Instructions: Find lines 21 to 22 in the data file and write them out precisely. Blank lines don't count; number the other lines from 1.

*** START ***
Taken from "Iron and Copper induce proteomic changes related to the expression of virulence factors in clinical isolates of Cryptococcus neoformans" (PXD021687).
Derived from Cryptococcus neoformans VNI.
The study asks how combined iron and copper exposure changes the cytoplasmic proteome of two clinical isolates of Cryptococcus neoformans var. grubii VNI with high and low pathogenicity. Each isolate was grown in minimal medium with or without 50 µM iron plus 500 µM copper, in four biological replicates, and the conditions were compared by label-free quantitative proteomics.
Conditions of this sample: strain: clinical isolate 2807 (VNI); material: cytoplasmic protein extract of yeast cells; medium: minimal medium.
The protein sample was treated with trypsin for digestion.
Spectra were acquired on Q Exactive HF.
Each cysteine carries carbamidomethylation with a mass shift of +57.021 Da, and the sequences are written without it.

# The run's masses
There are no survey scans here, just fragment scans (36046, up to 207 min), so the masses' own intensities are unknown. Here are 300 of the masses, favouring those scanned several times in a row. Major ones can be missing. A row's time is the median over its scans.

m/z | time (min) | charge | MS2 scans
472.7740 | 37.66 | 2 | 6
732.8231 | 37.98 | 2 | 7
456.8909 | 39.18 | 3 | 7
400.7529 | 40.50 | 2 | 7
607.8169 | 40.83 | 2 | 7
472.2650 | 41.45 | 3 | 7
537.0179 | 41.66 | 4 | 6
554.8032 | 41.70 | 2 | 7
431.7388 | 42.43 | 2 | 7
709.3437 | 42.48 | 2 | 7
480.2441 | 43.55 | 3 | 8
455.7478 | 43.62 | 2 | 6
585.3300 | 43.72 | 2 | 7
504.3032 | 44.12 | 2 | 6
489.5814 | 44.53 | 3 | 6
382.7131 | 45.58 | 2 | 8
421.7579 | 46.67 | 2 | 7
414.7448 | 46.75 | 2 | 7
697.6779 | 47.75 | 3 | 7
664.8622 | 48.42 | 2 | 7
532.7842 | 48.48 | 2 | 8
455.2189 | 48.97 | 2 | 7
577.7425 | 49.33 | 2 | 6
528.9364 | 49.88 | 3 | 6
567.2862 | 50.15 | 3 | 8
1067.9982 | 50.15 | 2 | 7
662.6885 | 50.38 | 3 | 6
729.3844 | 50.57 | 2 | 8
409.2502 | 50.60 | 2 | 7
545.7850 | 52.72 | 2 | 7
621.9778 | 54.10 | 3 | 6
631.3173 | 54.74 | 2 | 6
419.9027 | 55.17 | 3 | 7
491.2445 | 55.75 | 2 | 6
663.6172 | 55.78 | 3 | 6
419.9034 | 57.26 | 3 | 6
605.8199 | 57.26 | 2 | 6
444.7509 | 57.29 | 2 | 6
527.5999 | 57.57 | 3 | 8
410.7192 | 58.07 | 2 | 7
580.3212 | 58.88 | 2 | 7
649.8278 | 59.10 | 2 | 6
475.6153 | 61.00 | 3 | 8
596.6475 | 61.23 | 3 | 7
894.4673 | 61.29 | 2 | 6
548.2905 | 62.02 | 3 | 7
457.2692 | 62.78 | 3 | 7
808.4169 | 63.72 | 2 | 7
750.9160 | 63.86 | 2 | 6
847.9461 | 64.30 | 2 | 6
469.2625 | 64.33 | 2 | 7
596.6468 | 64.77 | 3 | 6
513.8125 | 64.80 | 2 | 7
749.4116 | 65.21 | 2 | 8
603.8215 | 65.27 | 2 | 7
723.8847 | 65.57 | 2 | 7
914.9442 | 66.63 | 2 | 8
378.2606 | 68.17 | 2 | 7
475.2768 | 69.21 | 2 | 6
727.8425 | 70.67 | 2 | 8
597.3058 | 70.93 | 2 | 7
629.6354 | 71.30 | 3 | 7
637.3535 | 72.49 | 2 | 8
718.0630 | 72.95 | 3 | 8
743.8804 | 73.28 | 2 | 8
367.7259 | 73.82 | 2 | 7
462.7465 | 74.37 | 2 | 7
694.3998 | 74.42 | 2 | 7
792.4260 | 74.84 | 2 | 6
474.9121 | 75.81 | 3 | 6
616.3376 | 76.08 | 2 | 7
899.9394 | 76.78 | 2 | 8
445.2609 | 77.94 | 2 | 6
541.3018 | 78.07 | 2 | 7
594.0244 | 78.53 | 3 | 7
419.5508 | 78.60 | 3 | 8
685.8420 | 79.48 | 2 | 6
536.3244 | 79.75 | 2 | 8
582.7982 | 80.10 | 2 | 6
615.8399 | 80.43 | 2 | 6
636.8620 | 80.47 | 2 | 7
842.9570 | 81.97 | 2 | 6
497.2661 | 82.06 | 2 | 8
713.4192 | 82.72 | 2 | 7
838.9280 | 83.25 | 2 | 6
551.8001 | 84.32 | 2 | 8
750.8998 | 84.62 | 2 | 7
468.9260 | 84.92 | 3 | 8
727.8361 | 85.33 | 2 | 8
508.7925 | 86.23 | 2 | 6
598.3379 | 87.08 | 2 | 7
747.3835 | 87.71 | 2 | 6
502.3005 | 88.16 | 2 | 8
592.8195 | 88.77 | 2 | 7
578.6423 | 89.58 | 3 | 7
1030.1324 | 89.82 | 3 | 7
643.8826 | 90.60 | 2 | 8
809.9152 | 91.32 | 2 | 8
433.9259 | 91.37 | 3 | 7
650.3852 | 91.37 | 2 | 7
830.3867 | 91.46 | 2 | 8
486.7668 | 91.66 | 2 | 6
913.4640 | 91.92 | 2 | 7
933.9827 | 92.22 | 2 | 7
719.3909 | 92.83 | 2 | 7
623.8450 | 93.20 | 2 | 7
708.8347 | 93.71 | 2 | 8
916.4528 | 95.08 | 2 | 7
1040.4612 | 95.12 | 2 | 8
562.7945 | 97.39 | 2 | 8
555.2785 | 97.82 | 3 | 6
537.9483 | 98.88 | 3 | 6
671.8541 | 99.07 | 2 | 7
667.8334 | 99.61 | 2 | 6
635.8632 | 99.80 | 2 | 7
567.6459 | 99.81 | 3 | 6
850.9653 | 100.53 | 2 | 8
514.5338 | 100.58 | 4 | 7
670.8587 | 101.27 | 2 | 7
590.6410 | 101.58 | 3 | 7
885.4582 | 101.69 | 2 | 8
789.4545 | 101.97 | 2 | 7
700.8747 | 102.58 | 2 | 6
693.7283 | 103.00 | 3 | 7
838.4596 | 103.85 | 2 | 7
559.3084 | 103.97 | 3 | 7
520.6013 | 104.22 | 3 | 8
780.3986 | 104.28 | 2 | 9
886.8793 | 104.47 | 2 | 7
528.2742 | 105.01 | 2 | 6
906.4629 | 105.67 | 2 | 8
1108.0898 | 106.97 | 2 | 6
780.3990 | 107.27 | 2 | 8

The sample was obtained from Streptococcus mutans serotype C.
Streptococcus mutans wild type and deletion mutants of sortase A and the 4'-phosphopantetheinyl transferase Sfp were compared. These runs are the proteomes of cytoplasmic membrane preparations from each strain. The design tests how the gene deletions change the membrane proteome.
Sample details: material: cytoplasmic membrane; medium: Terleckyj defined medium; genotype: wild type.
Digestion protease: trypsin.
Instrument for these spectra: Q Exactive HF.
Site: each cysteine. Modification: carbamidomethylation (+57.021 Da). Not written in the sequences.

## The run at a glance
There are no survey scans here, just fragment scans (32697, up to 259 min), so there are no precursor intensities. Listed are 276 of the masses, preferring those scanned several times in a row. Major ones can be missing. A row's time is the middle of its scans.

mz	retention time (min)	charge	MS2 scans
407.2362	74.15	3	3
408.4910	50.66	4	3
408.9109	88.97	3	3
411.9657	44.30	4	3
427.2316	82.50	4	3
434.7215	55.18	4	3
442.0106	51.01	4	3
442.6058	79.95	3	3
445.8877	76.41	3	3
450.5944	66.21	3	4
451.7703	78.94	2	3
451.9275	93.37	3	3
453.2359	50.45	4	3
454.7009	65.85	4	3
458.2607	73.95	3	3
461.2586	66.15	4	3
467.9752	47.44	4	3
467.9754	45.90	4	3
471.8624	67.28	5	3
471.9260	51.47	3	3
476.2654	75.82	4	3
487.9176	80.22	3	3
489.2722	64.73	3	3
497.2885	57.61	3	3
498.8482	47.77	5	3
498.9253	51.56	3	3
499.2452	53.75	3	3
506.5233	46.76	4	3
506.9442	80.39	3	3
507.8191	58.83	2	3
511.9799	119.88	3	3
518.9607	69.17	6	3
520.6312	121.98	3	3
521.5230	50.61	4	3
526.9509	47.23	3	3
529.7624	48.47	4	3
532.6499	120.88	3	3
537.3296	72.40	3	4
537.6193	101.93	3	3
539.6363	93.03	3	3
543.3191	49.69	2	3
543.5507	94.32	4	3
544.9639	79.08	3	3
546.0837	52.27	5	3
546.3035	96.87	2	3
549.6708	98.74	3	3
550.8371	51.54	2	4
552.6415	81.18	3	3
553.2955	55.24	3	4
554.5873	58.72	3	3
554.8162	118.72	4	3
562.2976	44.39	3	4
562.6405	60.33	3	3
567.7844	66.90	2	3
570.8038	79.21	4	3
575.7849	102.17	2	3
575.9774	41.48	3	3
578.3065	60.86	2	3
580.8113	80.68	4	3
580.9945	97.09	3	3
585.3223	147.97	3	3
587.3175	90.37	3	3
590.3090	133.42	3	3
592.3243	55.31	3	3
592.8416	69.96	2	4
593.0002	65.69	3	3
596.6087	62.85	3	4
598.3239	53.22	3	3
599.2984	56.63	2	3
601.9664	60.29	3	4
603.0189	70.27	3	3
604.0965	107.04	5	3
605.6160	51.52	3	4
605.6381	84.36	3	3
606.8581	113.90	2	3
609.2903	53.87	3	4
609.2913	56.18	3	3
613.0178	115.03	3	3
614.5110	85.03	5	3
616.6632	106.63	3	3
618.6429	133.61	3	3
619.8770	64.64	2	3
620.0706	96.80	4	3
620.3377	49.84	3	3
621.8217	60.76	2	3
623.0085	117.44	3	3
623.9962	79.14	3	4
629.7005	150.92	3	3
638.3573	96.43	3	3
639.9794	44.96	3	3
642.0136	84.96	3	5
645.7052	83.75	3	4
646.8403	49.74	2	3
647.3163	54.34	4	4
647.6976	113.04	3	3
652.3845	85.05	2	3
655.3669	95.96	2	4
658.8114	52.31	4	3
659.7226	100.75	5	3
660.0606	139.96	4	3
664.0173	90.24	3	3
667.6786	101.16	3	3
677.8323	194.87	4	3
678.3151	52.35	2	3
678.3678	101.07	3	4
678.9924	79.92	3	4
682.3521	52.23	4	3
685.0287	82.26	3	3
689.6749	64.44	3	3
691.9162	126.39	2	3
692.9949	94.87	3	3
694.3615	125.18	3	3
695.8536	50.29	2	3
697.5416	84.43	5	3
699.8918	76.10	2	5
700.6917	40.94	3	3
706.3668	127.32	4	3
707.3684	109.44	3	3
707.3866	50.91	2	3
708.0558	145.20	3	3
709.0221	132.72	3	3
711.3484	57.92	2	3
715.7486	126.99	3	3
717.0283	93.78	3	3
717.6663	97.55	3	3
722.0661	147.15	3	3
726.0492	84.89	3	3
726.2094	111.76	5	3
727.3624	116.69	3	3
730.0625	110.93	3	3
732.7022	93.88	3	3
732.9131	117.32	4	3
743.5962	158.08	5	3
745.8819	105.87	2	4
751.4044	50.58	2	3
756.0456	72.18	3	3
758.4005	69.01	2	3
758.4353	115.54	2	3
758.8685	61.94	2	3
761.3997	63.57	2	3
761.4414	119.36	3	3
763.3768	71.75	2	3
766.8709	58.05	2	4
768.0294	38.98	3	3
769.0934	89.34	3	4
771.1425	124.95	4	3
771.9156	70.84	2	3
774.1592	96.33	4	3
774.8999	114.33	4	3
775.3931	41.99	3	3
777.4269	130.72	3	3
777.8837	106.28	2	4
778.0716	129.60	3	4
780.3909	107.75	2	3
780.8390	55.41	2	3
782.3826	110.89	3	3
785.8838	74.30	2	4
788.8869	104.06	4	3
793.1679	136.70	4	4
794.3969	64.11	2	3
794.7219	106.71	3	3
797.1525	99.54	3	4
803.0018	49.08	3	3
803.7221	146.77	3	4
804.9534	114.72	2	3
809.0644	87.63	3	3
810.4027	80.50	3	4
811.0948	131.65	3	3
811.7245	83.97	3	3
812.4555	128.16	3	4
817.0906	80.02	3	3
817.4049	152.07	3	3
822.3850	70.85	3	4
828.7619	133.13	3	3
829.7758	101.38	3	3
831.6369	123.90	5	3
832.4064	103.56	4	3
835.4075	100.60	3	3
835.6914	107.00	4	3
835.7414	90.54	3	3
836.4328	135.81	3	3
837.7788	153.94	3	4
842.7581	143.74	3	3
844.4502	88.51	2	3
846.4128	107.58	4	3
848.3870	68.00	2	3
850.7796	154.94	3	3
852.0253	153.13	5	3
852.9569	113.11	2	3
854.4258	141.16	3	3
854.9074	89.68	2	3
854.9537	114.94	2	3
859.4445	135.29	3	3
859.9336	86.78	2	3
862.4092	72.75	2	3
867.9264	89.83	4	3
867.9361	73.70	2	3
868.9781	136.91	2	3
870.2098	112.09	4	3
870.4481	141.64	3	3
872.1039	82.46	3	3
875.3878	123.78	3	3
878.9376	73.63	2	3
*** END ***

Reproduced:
480.2441 | 43.55 | 3 | 8
455.7478 | 43.62 | 2 | 6